• we have a set of numbers
  • they are all positive integers ranging from 100 - 9999 ( it’s important to identify your working sample as your solution depends on it )
    • which means we can assume that there won’t be any negative numbers, floats, complex numbers, etc. ( narrows down the solution sample size )

The first order of business is to figure out how quickly the depth increases, just so you know what you’re dealing with - you never know if the keys will get carried into deeper water by an ocean current or a fish or something.

  • we need depth increases ( what does this mean? ) ( we read on to find out more )

To do this, count the number of times a depth measurement increases from the previous measurement.

It’s important to see what things are in bold. They provide rules, hints and further clues. It’s also important to read and re-read every sentence PROPERLY AND THOROUGHLY. Because sometimes they are confusing on purpose. From the above we gather the following rule:

  • count the number of times a number in the list increases compared to the previous one (numbers[n+1] > numbers[n])

And here is a tiny tidbit that I’m sure folks will glance over and yet it’s very important! In parentheses!

(There is no measurement before the first measurement.)

Meaning, you don’t compare the first one. This could cause a off by one error in part 2. It’s important to pay attention.

Then we have the example, and we are off.


Essentially we just loop through all numbers that we gathered, and if there is a bigger number as the current one we increase a counter.

counter := 0
for i := 0; i < len(n)-1; i++ {
  if n[i+1] > n[i] {
fmt.Println("Number of increases:", counter)

That’s it. We test it on the test which should yield the right number then we run it on our input, which also should yield the right number. This runs at a reasonable pace, so I think we are fine on optimization.

Onwards to…

Part 2

As usually, with part 2, things get a bit more complex here. We now need to solve a sliding window of threes. This a bit confusing to read at first, but essentially, we just need to sum up groups and compare the sums. We have to still do that same thing as before, but now, we track a previous sum and we need to check the next 2 numbers in the list not just the current, and current + 1.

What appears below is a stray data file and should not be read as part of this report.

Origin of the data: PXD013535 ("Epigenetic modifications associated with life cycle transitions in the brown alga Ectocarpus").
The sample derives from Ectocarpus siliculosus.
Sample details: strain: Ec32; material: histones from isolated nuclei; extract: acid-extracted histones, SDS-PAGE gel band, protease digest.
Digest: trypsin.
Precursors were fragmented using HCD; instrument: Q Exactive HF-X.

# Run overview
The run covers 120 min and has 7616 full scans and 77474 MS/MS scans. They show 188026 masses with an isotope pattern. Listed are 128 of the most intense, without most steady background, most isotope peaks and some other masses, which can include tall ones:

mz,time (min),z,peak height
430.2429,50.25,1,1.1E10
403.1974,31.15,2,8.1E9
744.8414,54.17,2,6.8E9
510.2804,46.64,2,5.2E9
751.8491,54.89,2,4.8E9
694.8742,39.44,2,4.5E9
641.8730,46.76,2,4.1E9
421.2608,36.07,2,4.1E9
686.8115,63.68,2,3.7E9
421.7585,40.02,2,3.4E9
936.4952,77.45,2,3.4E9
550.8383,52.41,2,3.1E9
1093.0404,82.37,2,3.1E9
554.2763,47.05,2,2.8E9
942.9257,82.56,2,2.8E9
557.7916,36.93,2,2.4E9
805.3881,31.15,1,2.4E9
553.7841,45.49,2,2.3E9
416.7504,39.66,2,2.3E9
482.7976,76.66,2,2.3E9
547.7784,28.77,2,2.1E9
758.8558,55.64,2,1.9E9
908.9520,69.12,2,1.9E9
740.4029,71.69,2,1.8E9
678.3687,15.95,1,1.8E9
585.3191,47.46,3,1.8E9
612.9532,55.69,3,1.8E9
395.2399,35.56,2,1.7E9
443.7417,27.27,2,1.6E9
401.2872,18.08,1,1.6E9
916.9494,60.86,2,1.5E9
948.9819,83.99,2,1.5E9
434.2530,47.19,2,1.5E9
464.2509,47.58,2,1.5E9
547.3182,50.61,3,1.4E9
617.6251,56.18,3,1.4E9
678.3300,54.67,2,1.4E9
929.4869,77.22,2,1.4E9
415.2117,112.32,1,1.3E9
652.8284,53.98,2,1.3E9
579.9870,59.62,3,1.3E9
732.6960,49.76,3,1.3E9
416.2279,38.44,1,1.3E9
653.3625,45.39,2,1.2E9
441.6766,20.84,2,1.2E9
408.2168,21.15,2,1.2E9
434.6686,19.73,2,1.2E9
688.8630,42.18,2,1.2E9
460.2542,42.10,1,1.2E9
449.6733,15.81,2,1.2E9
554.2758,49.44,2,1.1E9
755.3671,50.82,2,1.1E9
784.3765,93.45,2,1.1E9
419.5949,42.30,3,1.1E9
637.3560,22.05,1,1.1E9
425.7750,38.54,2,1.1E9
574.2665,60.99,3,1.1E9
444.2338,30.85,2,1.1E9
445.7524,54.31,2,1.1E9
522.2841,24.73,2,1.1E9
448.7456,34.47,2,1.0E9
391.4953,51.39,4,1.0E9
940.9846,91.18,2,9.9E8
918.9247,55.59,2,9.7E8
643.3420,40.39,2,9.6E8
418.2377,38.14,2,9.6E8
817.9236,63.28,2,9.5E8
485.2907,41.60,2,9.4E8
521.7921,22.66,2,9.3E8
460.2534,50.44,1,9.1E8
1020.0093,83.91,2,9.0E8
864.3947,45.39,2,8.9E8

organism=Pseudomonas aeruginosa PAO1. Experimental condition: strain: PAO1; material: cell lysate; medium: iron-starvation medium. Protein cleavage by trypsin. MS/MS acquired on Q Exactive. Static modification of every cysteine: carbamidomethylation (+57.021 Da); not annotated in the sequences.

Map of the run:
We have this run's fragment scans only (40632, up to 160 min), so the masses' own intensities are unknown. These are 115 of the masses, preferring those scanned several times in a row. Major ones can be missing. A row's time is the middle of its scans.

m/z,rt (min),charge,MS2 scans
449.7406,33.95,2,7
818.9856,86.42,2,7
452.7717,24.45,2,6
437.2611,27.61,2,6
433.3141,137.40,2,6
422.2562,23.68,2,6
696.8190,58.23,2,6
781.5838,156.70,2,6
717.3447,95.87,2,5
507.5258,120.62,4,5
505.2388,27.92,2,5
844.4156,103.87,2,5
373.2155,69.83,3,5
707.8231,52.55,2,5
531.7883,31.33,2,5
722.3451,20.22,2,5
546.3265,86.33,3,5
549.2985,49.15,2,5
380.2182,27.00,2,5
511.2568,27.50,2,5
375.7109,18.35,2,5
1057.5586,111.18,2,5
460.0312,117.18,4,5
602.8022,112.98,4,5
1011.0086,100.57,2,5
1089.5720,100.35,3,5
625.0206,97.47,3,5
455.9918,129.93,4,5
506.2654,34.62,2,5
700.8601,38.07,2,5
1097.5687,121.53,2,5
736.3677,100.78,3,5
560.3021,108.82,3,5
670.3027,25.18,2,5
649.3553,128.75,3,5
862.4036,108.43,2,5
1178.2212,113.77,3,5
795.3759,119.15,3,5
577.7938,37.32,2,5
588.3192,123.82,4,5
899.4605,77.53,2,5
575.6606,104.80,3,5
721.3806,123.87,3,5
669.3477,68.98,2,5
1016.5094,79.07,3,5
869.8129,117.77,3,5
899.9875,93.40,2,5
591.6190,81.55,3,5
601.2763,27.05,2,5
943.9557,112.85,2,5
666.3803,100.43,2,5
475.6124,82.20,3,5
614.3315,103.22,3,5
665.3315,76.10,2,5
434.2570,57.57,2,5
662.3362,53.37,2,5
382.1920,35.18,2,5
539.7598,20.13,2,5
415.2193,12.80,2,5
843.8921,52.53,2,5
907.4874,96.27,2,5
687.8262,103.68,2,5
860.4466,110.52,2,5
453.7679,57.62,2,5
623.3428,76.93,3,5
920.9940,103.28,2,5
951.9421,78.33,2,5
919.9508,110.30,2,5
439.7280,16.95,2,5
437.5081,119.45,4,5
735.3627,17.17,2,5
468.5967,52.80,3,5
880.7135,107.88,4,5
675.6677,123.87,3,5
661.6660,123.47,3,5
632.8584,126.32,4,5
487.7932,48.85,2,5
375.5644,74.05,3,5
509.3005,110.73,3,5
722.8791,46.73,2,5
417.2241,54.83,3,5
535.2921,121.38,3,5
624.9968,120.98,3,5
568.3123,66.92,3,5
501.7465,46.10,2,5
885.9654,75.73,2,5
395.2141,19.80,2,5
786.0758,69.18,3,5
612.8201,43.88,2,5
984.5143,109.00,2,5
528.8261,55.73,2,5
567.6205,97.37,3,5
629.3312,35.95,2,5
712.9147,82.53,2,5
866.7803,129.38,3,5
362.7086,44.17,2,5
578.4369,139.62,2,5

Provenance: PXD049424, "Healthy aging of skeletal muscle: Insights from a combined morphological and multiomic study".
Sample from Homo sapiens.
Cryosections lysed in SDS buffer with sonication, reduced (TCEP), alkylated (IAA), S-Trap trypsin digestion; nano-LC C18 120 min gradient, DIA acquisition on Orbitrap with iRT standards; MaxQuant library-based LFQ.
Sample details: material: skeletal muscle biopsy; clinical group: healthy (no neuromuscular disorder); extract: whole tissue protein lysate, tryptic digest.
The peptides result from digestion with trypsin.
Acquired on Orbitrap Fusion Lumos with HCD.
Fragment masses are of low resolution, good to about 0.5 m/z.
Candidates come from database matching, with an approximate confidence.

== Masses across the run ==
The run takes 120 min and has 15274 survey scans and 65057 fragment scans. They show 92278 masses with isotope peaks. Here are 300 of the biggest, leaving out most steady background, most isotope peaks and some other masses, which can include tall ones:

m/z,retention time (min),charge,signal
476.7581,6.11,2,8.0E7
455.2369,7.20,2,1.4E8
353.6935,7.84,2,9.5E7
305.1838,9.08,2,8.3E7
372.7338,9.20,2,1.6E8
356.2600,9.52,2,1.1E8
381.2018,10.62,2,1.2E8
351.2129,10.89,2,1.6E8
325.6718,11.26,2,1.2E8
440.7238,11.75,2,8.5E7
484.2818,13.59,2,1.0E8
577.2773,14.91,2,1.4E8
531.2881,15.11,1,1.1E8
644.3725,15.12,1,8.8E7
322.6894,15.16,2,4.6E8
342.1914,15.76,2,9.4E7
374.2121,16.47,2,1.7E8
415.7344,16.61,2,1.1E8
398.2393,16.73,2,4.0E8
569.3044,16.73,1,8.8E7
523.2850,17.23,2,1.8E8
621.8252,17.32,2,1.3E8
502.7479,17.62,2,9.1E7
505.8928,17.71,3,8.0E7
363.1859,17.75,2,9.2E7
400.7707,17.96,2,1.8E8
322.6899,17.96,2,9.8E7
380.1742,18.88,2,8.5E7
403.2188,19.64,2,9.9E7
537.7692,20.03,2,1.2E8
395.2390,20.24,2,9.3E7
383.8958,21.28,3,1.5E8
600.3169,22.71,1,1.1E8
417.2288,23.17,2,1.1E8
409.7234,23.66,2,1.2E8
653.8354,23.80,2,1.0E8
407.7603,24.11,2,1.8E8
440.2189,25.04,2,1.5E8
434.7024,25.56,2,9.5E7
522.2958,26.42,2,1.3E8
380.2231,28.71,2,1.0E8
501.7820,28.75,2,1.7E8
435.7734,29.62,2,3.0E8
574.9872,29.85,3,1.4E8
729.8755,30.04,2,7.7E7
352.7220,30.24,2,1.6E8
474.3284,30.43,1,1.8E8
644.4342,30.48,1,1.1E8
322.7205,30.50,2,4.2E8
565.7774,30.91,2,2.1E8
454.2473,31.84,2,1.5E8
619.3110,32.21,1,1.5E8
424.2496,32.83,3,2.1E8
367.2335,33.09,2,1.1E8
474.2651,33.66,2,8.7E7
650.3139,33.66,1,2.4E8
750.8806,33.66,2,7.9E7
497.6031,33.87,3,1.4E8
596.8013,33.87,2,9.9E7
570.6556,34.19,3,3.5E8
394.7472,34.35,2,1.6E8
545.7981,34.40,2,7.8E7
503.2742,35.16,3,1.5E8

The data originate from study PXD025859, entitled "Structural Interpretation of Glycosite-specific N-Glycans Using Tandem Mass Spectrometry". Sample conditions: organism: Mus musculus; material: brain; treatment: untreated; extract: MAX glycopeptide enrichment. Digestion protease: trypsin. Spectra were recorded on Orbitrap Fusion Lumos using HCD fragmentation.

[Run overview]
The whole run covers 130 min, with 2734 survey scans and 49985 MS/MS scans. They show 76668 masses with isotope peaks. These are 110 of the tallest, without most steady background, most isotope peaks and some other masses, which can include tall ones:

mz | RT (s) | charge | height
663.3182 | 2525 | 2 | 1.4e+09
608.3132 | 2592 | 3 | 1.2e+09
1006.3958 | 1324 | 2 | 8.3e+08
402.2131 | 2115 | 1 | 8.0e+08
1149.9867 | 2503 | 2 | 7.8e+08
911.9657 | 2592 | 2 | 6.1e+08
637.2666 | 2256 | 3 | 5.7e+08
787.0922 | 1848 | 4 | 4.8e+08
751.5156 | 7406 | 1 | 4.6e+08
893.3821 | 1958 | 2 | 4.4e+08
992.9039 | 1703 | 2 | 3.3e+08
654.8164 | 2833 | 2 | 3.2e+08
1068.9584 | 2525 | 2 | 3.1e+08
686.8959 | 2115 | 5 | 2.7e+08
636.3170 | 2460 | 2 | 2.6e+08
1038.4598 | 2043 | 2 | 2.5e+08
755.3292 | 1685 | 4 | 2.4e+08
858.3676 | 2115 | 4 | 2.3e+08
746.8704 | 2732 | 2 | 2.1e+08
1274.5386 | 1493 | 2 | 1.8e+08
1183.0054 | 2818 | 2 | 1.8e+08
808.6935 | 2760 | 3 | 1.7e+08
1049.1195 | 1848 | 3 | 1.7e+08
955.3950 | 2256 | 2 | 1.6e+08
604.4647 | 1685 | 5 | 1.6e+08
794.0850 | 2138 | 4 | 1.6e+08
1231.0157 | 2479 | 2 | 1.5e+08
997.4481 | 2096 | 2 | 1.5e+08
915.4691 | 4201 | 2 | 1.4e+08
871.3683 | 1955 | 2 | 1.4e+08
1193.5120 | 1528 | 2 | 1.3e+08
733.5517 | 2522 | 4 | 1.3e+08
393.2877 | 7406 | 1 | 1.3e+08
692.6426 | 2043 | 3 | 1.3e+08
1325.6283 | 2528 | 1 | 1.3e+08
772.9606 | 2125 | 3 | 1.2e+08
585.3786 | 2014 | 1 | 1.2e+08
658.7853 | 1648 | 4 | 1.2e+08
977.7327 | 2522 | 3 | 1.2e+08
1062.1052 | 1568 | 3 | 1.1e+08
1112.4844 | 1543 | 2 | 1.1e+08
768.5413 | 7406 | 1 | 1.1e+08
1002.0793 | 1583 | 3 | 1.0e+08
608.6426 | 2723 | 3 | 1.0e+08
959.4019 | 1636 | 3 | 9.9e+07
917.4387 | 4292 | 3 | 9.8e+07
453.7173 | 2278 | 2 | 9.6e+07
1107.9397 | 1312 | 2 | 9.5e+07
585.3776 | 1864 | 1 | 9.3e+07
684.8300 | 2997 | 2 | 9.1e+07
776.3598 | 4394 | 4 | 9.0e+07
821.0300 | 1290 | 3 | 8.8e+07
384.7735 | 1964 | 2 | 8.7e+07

The term sliding-window can be a bit confusing here. It just means that we will compare a slice of the numbers. The A B C notation looks also weird to me. This one is a bit better:

Consider a list like this 1, 2, 3, 4, 5, 6. We compare [1+2+3], [2+3+4], [3+4+5], [4+5+6].

So the sliding window is basically a set of three numbers counted from your current number. Instead of numbers[n] and numbers[n+1] we will look at numbers[n] + numbers[n+1] + numbers[n+2].

Following that the code changes a tiny bit:

counter := 0
prevsum := math.MaxInt
for i := 0; i < len(n)-1; i++ {
  if n[i] + n[i+1] + n[i+2] > prevsum {
fmt.Println("Number of increases:", counter)

Why did I add the math.MaxInt? Because we don’t count the first one, as pointed out by the previous sentence in parentheses!

This should give us the right value and both stars.

Closing words

So this is it for day 1. This one was an easy day. It prepared you to read the problem description. Understand it, and prase out the rules of engagement.

The repository for all my solutions for AOC 2021 can be found here.

Thanks for reading,